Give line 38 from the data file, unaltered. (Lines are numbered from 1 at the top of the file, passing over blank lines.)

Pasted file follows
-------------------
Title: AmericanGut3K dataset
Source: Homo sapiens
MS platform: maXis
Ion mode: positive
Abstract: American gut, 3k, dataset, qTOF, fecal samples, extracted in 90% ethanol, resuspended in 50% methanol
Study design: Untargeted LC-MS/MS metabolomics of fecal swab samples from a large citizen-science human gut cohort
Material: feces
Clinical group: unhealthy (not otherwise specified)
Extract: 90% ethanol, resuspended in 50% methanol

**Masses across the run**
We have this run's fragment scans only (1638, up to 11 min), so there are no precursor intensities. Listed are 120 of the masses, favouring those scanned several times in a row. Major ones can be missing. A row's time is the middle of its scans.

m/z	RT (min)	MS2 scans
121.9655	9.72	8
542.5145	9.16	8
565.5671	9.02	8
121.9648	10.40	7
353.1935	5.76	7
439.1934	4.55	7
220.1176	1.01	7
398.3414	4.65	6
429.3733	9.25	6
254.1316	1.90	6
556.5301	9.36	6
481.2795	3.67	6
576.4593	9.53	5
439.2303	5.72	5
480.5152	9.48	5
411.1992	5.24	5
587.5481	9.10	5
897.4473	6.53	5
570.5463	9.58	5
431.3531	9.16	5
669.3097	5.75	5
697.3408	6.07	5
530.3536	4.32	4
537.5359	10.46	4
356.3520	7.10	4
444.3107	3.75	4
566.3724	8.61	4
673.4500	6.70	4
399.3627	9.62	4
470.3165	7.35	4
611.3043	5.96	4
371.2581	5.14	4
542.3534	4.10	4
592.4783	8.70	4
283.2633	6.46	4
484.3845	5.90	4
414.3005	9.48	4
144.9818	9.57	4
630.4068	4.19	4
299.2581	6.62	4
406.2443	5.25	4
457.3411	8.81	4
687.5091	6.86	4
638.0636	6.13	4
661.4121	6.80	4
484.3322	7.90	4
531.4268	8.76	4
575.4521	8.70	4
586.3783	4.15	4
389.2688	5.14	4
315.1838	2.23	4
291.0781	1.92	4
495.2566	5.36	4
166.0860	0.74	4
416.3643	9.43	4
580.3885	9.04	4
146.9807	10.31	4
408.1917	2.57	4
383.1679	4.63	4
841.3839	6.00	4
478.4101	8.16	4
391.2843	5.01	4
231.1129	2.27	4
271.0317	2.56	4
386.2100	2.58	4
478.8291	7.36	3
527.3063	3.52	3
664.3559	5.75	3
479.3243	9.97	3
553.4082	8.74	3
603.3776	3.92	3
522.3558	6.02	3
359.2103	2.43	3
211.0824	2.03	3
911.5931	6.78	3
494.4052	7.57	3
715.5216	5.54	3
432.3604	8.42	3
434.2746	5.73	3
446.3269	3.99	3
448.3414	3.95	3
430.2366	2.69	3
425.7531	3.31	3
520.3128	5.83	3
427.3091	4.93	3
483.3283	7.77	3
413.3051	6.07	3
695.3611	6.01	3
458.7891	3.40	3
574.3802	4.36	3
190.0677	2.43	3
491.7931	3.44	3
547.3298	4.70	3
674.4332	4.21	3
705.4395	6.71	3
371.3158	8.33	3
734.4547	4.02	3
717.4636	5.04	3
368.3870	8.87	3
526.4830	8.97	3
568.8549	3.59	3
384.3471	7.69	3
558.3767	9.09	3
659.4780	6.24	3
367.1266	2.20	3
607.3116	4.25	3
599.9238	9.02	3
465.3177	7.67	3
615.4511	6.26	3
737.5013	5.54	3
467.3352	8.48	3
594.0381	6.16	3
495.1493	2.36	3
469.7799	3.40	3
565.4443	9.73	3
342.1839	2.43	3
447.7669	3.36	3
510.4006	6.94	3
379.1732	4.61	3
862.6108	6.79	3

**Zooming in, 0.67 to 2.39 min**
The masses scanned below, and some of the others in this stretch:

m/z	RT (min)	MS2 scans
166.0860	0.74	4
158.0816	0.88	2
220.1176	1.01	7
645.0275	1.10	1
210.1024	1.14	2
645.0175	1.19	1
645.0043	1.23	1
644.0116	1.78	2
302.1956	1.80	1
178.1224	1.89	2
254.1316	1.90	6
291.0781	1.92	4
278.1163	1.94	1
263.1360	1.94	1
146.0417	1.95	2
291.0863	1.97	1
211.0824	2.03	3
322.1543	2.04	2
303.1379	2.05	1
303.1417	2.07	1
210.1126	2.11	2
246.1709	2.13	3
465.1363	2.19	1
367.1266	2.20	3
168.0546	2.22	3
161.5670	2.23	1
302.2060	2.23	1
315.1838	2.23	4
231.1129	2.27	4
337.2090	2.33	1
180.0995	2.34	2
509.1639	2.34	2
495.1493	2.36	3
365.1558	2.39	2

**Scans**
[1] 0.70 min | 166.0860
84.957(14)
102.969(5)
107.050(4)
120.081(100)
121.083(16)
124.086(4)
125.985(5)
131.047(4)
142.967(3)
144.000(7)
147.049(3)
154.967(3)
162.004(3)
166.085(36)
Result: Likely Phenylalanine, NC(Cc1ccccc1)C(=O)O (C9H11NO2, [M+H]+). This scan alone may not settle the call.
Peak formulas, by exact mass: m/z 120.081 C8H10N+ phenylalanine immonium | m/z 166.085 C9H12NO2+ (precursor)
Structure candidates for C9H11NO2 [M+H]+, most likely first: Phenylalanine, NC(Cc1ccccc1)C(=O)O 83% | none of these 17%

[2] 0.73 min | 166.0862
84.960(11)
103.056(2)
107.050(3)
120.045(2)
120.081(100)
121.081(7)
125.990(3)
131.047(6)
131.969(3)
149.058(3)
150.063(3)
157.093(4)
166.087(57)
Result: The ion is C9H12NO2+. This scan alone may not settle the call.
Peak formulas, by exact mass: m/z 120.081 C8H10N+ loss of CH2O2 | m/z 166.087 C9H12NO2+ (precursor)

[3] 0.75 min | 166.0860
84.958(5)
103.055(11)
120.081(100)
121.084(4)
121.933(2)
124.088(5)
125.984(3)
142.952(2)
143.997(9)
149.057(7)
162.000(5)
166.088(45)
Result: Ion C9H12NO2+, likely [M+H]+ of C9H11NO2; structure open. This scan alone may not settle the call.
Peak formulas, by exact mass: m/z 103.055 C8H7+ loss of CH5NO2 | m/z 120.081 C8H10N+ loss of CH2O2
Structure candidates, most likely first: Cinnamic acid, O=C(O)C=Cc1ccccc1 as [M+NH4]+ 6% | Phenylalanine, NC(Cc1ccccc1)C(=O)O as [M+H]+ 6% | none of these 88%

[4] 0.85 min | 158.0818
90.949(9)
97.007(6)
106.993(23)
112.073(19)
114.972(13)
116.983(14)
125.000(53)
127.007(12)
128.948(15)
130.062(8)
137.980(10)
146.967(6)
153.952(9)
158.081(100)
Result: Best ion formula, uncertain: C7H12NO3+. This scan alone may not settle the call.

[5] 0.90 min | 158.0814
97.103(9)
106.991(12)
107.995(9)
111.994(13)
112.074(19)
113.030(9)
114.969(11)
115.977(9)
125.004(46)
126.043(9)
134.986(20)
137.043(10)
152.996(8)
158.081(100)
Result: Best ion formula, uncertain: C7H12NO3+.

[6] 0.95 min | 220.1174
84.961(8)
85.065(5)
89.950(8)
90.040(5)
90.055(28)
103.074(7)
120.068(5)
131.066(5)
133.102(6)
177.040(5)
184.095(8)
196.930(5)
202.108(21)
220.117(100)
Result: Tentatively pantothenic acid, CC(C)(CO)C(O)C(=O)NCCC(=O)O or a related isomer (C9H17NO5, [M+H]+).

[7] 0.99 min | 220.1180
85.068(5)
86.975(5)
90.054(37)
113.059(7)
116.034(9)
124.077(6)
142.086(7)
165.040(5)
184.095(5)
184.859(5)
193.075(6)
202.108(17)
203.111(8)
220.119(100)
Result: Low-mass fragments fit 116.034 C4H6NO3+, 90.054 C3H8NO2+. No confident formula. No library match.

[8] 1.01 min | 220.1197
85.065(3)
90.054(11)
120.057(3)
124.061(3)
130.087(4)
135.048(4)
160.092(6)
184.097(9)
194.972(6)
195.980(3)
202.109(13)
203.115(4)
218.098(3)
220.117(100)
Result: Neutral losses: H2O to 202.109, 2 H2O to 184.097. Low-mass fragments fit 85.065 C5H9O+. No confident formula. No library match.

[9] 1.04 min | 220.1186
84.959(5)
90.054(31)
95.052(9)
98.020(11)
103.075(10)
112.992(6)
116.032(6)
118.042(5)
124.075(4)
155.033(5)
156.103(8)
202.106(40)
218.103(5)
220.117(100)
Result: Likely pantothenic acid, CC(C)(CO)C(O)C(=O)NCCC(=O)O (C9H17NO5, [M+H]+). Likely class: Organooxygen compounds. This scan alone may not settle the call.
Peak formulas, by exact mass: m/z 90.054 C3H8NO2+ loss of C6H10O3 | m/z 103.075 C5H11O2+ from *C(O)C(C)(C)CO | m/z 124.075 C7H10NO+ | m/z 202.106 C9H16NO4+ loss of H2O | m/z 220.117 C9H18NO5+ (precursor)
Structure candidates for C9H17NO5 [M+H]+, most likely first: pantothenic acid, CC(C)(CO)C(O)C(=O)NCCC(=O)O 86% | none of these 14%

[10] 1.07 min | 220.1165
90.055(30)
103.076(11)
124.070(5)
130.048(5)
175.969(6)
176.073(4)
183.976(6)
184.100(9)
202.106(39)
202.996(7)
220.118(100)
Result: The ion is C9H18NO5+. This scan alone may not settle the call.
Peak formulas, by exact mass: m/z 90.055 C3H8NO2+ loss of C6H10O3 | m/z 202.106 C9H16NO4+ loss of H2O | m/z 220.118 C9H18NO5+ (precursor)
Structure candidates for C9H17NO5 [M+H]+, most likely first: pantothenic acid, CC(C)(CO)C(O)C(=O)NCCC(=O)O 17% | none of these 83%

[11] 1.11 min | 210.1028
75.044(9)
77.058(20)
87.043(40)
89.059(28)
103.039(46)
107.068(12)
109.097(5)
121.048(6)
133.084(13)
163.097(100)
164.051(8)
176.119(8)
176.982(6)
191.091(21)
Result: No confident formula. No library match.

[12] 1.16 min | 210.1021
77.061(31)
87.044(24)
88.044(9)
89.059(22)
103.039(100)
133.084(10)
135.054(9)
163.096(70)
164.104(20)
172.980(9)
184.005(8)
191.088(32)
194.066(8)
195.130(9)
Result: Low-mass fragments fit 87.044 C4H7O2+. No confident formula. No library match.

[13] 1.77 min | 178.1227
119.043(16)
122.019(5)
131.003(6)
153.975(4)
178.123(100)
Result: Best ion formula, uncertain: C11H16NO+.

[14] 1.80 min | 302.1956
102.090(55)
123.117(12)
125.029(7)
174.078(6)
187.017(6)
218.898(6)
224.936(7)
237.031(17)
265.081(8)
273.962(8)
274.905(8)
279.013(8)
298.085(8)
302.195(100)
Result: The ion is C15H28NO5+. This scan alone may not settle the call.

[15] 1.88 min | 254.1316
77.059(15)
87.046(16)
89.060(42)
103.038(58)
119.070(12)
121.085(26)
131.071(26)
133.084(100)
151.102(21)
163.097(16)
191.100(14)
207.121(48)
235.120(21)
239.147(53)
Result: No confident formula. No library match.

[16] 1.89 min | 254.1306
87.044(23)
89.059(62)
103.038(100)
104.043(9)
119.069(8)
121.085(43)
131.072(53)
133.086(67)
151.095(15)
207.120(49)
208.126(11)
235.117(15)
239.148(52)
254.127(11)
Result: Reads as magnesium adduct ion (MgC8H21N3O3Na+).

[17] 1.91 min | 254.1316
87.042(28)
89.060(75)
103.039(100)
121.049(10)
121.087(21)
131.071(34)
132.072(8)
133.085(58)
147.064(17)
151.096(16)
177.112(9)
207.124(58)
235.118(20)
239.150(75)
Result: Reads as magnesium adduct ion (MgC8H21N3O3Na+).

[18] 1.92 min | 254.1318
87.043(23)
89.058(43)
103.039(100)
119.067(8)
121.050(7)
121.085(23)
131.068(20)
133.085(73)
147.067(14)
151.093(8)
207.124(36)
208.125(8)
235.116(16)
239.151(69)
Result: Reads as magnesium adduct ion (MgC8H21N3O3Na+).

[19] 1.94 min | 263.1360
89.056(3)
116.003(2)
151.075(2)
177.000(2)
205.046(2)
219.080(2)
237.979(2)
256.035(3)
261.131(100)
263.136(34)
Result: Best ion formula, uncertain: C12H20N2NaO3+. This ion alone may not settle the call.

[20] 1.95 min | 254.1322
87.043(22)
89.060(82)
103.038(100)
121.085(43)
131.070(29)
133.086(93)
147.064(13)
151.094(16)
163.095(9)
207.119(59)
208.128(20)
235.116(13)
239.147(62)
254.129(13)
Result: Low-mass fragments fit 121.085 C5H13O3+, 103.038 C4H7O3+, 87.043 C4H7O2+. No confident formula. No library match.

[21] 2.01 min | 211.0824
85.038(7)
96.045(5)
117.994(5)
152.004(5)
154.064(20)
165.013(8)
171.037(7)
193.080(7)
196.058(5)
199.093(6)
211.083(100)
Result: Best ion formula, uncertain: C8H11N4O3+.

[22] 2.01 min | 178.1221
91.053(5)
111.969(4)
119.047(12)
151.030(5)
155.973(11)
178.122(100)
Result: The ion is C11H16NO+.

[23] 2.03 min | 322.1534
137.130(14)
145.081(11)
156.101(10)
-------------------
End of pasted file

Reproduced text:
444.3107	3.75	4